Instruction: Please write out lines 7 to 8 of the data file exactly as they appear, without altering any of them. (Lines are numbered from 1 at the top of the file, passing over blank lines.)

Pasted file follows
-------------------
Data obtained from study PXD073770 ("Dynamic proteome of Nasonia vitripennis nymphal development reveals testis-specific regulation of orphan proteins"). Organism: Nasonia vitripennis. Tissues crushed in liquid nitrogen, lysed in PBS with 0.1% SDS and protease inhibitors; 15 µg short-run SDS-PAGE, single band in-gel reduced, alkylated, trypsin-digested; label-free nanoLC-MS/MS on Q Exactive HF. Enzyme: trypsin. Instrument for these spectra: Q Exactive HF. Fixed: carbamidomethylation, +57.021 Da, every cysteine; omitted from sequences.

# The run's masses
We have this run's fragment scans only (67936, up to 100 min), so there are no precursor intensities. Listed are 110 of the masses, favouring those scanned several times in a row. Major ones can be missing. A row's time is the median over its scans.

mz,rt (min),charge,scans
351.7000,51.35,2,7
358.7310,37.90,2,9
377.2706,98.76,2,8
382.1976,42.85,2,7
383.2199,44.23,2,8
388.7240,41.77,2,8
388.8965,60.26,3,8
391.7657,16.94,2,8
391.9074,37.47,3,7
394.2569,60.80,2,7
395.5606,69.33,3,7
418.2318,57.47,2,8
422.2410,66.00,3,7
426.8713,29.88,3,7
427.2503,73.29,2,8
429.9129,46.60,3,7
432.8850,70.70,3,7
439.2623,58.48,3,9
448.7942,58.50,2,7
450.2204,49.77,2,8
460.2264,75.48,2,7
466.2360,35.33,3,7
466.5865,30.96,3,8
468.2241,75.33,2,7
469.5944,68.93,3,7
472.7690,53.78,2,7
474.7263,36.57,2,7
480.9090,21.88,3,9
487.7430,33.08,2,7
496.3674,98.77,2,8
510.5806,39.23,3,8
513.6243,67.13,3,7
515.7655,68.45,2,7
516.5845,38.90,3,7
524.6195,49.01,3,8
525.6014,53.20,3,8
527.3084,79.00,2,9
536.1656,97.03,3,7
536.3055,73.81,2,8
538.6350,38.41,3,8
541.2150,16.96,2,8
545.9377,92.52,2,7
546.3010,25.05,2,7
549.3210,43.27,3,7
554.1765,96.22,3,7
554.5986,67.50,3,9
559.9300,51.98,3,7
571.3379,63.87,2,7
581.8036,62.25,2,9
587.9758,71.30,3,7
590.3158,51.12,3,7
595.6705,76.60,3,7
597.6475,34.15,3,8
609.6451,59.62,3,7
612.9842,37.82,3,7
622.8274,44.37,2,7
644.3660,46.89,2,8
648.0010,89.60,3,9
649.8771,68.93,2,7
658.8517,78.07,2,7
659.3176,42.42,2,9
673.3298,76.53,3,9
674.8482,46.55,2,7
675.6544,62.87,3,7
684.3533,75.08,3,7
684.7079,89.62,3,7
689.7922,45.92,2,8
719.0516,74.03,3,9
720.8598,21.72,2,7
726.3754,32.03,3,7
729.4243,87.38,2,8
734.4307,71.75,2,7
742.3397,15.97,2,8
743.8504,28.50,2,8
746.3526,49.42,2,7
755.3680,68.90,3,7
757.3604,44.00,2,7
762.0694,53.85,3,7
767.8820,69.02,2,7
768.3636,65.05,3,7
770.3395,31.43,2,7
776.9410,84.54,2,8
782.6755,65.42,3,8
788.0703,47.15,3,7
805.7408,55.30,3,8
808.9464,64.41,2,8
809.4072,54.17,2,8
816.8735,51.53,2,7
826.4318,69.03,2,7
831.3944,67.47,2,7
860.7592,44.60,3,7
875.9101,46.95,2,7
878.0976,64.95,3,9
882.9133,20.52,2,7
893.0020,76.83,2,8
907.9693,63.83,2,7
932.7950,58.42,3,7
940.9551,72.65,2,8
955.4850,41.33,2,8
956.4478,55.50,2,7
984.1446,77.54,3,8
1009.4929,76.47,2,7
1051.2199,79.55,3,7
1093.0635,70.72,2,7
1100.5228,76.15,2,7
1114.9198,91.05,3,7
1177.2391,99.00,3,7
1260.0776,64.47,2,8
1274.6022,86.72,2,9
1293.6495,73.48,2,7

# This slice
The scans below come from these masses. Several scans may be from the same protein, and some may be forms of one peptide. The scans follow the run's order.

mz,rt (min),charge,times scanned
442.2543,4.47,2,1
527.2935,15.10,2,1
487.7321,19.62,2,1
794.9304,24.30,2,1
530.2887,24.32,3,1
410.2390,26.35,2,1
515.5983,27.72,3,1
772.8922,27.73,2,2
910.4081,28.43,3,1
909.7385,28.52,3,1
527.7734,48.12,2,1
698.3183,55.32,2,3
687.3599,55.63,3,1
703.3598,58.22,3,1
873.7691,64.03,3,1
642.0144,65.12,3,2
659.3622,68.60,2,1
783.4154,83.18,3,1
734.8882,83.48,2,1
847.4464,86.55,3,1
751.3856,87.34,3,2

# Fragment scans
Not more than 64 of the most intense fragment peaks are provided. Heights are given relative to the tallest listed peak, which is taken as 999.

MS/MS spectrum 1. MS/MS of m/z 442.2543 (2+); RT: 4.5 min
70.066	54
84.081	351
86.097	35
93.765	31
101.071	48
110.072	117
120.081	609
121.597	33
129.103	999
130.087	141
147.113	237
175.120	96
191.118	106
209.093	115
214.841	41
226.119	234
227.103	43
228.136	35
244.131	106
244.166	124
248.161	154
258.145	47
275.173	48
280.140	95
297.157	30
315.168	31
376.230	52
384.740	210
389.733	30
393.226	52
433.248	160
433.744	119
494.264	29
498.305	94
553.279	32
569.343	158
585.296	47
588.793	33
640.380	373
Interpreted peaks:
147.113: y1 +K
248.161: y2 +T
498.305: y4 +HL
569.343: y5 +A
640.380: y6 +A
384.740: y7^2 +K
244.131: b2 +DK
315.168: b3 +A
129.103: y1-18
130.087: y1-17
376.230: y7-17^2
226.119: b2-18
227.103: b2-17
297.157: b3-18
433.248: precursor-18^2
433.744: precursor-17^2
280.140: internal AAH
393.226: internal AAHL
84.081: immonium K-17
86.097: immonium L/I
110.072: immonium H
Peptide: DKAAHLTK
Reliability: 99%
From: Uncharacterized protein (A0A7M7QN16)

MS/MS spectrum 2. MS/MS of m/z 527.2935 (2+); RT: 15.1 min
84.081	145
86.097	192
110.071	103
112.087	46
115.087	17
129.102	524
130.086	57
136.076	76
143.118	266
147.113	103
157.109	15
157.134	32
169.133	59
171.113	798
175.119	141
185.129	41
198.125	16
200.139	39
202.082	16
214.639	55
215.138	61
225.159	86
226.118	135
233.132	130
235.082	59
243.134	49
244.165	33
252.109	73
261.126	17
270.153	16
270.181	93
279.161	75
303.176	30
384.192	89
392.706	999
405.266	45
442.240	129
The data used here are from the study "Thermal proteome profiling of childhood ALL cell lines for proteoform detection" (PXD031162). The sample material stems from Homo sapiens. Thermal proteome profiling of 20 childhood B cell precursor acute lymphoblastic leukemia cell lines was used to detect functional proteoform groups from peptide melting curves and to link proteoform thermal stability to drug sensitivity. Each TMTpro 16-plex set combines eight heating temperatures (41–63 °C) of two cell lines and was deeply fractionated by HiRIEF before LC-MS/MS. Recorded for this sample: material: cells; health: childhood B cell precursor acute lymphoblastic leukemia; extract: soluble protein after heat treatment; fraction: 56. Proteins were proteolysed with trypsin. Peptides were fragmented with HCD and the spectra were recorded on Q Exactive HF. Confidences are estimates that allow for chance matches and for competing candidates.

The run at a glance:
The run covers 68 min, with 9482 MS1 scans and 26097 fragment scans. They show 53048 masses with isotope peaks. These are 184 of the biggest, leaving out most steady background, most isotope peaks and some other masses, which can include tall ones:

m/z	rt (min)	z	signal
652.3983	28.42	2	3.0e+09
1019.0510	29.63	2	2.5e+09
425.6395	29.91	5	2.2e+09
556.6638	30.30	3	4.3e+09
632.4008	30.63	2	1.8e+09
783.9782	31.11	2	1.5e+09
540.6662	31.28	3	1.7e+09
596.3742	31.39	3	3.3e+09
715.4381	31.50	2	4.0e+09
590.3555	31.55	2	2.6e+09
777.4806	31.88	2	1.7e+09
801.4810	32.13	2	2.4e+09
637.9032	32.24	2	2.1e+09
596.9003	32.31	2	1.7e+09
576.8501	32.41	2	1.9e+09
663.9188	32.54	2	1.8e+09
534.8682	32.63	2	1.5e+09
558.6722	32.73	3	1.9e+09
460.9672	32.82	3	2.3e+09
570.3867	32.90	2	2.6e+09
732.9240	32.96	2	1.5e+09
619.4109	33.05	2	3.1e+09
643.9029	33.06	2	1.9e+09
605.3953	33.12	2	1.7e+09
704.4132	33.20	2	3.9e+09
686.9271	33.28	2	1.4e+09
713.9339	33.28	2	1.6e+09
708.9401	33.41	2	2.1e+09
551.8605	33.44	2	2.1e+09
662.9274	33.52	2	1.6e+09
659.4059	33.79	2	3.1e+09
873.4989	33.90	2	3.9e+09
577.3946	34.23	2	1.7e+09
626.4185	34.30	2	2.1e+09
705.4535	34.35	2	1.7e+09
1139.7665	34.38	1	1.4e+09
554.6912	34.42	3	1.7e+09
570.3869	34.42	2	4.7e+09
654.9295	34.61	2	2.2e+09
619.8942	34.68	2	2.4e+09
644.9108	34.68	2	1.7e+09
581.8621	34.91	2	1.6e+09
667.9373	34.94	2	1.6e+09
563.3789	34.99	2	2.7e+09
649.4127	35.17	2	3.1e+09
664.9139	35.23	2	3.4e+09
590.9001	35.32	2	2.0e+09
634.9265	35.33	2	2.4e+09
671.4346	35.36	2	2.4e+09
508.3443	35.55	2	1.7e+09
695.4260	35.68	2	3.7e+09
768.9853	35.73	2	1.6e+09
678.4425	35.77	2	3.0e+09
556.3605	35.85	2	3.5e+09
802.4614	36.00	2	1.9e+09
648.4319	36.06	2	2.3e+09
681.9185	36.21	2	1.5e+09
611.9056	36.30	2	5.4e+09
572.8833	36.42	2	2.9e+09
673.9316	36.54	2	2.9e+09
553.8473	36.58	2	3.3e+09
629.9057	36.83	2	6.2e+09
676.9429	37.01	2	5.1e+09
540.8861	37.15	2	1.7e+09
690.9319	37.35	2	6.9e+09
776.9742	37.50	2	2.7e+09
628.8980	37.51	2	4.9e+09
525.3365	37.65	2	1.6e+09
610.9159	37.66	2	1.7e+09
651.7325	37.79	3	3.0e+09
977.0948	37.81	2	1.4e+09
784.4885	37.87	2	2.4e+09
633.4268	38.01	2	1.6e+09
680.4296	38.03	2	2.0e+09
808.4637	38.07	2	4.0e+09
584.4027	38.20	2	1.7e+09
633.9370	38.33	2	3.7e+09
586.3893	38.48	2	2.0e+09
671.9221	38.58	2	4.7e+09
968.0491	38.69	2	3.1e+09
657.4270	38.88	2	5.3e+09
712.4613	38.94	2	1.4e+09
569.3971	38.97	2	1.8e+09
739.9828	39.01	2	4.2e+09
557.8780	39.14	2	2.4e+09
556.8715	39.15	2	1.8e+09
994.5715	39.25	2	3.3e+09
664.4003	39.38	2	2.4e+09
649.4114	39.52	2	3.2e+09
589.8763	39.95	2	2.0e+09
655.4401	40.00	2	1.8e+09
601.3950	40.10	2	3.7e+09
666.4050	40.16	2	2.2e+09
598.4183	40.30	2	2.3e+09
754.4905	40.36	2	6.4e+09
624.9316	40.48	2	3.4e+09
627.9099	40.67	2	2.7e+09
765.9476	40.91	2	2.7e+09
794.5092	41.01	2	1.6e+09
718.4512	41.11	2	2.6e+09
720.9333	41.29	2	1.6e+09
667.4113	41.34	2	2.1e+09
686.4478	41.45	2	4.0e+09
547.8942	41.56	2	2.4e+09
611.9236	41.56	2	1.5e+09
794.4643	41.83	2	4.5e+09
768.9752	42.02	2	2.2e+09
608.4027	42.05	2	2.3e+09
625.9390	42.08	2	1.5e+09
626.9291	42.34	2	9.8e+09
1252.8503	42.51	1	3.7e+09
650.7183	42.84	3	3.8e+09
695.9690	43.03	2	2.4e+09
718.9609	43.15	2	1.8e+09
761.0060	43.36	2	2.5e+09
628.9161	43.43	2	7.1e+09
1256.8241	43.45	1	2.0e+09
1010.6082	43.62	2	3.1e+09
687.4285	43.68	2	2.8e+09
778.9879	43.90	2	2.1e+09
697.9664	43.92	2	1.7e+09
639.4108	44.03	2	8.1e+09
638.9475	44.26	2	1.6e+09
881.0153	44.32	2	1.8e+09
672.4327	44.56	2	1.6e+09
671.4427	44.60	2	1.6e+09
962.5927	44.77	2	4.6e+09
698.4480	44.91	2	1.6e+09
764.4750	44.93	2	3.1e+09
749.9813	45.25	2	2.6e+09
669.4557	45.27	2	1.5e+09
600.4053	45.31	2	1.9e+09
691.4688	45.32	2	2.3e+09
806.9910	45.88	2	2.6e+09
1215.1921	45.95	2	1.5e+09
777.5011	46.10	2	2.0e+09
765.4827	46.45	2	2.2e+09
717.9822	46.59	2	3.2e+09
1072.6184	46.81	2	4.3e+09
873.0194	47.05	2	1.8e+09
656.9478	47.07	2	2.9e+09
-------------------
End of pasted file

377.2706,98.76,2,8
382.1976,42.85,2,7